Takeaway thoughts inspired by the Philadelphia Flower Show are simple: Try something new this year.
Sometimes the new idea or garden practice is really just the old idea making a comeback. It’s not really a trend, but a good idea whose time has come to re-surface.
Trend 1: Be sustainable in your gardening endeavors. Even though I have heard this term over and over again, it doesn’t always resonate with me. Simply, what is sustainable for one person may not be a solution for another. Clearly, the goal is eco gardening or eco-friendly no matter how you achieve the end results; the basic principle is the same. Be kind to the earth by practicing a do-no-harm philosophy. Consider your neighbor and the next generation. What will your garden legacy be?
Sustainability practices may include becoming an organic gardener or, at the very least, reducing the herbicides and pesticides used.
The movement to help the pollinators, such as bees, butterflies, beetles, ants and birds, by planting foods for their survival, both larval stages and adults, is reaching around the globe.
Planting native plants for the journey along migration routes and for the increasing length of the growing season, early spring through late fall, are key factors to assist pollinators and therefore safeguard our own food.
One in every three bites we take needs a pollinator.
Taking care of water resources by keeping stormwater on-site is becoming common practice, if not yet written into the building code. Keeping water clean and safe from toxins and conserving water should be a priority. Why? The human body is 90 percent water. Plants and animals need clean water, too.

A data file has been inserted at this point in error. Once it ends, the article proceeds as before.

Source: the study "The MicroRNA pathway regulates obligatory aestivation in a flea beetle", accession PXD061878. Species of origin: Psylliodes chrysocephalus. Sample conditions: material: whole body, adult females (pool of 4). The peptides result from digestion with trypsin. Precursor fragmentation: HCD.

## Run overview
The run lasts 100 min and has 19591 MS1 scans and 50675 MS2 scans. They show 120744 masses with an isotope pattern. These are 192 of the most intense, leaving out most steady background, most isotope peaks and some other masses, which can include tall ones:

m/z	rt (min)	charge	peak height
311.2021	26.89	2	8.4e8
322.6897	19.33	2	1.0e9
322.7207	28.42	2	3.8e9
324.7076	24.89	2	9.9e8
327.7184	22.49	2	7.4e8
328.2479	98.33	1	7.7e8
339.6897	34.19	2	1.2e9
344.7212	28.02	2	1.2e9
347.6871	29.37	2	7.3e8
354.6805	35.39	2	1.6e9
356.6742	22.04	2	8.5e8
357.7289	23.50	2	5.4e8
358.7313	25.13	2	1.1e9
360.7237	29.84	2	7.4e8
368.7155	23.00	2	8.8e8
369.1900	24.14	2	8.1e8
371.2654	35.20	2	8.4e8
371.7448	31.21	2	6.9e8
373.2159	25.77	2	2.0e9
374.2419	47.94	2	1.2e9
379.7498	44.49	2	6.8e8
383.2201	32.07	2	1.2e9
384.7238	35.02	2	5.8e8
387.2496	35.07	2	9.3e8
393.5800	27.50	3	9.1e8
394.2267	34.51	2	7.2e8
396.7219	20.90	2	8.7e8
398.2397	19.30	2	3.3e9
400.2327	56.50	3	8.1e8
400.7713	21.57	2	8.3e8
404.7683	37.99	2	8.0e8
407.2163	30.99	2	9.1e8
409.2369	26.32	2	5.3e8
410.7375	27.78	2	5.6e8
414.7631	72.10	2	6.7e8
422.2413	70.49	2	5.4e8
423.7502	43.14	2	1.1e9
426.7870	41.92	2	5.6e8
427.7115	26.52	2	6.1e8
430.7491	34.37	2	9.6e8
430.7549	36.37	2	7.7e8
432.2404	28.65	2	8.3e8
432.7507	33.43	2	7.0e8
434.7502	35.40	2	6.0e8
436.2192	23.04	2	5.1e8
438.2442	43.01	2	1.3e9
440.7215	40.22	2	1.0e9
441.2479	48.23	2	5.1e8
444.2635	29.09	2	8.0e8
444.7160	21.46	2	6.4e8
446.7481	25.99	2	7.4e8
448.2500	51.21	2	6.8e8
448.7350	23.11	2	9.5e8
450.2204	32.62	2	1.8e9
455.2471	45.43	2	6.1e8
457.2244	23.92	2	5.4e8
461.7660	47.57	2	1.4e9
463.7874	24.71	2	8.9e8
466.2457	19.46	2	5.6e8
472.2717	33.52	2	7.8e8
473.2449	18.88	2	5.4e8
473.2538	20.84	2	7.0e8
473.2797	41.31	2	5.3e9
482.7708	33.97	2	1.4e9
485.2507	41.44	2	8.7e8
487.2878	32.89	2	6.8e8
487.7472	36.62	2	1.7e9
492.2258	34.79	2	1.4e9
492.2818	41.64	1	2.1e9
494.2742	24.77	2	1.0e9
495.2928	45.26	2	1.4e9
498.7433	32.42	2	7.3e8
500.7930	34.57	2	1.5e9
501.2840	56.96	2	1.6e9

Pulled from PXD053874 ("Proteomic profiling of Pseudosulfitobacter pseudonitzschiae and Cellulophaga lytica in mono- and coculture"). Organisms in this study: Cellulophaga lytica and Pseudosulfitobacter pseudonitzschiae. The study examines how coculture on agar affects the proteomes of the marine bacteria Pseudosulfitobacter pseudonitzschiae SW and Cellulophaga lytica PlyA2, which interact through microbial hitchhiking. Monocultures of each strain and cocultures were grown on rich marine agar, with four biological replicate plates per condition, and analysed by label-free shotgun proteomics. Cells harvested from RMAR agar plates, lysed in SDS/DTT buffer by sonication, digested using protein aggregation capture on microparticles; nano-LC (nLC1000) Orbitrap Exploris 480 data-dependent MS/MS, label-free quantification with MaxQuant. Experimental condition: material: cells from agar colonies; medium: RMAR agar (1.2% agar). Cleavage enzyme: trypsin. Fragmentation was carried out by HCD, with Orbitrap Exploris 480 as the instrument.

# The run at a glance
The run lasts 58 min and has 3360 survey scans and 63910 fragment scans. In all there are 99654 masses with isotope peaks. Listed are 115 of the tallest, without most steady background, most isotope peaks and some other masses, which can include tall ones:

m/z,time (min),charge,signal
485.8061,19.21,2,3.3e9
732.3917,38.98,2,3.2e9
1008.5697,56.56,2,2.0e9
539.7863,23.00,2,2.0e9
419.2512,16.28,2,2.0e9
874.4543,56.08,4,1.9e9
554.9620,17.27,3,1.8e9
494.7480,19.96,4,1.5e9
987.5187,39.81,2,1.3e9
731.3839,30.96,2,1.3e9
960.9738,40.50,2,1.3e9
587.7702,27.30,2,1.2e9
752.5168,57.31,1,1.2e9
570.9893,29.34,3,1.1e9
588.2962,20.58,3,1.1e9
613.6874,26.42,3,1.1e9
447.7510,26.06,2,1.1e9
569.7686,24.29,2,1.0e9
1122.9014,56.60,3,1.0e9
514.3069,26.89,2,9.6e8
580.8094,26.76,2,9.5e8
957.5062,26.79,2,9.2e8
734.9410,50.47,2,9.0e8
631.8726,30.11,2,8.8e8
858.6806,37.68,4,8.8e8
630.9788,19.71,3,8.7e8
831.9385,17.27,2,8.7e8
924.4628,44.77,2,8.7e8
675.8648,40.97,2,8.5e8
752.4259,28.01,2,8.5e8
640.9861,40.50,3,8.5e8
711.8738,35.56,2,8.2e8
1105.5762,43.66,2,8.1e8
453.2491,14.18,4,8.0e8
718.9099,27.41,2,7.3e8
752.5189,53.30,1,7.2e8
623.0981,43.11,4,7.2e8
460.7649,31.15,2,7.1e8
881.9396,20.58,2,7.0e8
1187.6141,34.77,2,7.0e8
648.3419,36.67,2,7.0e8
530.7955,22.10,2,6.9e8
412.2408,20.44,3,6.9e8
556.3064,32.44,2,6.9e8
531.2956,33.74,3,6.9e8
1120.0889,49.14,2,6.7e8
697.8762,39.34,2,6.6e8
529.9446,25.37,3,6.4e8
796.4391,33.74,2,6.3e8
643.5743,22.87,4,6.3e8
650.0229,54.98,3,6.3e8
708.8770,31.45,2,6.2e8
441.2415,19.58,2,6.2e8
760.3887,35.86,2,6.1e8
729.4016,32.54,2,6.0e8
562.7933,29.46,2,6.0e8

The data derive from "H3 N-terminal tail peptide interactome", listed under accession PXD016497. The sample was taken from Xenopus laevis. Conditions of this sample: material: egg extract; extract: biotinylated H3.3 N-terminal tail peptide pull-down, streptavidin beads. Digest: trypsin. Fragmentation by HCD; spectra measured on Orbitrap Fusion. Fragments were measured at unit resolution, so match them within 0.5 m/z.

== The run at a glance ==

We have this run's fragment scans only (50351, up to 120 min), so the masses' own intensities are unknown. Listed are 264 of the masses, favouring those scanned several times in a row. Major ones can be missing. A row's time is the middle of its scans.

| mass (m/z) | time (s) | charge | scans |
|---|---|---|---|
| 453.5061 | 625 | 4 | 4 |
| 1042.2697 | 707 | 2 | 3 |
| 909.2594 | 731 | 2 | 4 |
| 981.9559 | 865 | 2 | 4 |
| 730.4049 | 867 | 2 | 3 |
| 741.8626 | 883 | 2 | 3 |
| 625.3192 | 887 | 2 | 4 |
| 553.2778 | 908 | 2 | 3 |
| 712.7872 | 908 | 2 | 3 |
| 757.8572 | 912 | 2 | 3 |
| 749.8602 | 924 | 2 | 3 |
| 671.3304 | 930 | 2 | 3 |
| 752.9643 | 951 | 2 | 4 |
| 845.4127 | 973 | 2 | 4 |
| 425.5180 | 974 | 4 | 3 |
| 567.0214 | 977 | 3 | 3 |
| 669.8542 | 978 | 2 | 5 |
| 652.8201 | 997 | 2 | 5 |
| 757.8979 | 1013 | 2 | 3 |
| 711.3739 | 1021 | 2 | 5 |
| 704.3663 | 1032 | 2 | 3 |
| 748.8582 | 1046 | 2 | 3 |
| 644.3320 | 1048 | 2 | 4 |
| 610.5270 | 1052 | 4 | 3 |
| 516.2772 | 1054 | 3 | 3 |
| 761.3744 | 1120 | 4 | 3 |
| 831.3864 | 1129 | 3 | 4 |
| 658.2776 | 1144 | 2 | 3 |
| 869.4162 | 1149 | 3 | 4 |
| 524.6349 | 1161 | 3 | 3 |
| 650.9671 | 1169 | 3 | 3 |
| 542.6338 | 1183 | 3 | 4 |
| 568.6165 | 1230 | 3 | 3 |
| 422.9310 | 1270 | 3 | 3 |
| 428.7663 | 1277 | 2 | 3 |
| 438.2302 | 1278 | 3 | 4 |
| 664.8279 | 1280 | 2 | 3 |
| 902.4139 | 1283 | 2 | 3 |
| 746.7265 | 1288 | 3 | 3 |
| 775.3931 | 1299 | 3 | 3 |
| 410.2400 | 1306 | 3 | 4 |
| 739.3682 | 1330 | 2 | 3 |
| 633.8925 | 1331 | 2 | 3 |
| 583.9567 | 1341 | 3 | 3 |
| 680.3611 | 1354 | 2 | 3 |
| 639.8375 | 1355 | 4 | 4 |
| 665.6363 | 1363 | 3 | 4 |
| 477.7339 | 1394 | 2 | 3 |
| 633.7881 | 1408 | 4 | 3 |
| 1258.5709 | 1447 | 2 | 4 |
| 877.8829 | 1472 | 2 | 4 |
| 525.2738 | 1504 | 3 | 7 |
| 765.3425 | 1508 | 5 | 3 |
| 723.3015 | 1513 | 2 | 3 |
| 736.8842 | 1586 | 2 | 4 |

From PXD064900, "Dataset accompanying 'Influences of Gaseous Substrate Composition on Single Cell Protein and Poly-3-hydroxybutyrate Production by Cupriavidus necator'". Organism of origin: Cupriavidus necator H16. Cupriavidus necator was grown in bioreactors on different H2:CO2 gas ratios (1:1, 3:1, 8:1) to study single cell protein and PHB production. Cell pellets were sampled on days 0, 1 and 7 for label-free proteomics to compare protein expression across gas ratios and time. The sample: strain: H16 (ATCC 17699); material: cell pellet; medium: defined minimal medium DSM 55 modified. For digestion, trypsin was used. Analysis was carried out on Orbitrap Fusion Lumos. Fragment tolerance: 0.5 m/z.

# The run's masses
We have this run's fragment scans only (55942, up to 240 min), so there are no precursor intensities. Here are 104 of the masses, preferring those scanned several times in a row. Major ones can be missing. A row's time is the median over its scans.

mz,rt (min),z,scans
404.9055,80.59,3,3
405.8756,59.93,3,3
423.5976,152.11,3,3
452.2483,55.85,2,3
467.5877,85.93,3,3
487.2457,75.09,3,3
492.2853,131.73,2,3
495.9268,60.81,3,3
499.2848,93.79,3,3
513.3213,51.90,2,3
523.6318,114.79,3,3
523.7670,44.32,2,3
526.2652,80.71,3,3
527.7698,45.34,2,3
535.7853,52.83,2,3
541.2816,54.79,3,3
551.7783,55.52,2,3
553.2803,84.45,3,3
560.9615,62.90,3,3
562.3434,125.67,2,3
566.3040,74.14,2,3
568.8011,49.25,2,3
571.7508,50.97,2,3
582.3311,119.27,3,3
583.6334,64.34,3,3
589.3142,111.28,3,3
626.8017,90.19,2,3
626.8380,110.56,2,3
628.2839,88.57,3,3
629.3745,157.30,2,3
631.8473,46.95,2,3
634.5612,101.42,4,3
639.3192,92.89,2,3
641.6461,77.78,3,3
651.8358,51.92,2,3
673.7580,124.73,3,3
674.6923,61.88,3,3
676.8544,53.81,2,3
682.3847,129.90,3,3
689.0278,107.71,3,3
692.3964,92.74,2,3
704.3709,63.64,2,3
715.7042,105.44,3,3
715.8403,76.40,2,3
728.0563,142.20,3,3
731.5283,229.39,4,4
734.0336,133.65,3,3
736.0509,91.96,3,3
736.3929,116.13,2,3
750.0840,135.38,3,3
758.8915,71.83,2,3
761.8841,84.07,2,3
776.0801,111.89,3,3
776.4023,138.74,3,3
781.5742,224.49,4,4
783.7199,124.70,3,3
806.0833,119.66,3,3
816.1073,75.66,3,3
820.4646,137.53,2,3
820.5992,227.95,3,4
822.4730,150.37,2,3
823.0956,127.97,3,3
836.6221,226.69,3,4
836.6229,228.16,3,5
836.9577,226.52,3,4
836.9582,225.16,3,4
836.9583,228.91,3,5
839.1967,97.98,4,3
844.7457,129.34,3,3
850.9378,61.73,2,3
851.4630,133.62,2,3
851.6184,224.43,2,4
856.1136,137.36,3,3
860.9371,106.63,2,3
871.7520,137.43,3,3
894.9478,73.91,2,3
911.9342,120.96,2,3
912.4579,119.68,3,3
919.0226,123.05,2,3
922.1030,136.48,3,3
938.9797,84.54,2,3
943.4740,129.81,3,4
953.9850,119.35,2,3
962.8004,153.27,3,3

Plant something to keep our human carbon footprint in check, especially trees.
Trend 2: Integrate the natural world into the built environment; a lesson from the Dutch designers on mixing architecture and landscape for balance and beauty. Nature heals. A walk outside restores the soul, reduces stress, invigorates the senses, clears the mind and increases productivity.
Studies show that a walk in the woods elevates mood, decreases blood pressure and allows our bodies to absorb oxygen, counteracting the toxins from harmful indoor air quality. Imagine if we all had access to woodland out our back door. Let’s strive to integrate natural surroundings into our daily routine, and within work or school surroundings.
Trend 3: Foodscape rather than lawnscape. Add edibles to your ornamental landscape. No longer must we separate the garden by function; one for food and the other for entertainment. Land is precious and every square foot should provide a benefit for us.
Think about where you could tuck in some lettuce along your annual border, or change out an invasive shrub for another that would be more beneficial to humans or wildlife. Edible landscapes are beautiful, whether annual (tomatoes) or perennial (asparagus) plantings. Dutch designer Bart Hoes’ urban living exhibit highlighted the creativity possible when blending herbs and vegetables with spring bulbs. Brie Arthur introduced the concept with her new book, “The Foodscape Revolution: Finding a Better Way To Make Space for Food and Beauty in Your Garden” St. Lynn’s Press 2017.
Trend 4: have fun in the garden, and especially with children. Gardening is hard work, but also enjoyable and rewarding. Learn to play in the garden. Encourage children to participate in growing flowers and veggies. Teach them about insects and animals in the wild. Even if the wild is your own backyard, there can be much to view from a child’s perspective.
Spring is here. What will you do differently this year?
Gloria Day is president of Pretty Dirty Ladies Inc. Garden Design Maintenance; a member of Gardenwriters and the Pennsylvania Landscape Nursery Association; and serves on the Pennsylvania Governor’s Residence Horticultural Advisory Committee. She lives in Berks County and can be reached at Gloria@prettydirtyladies.com.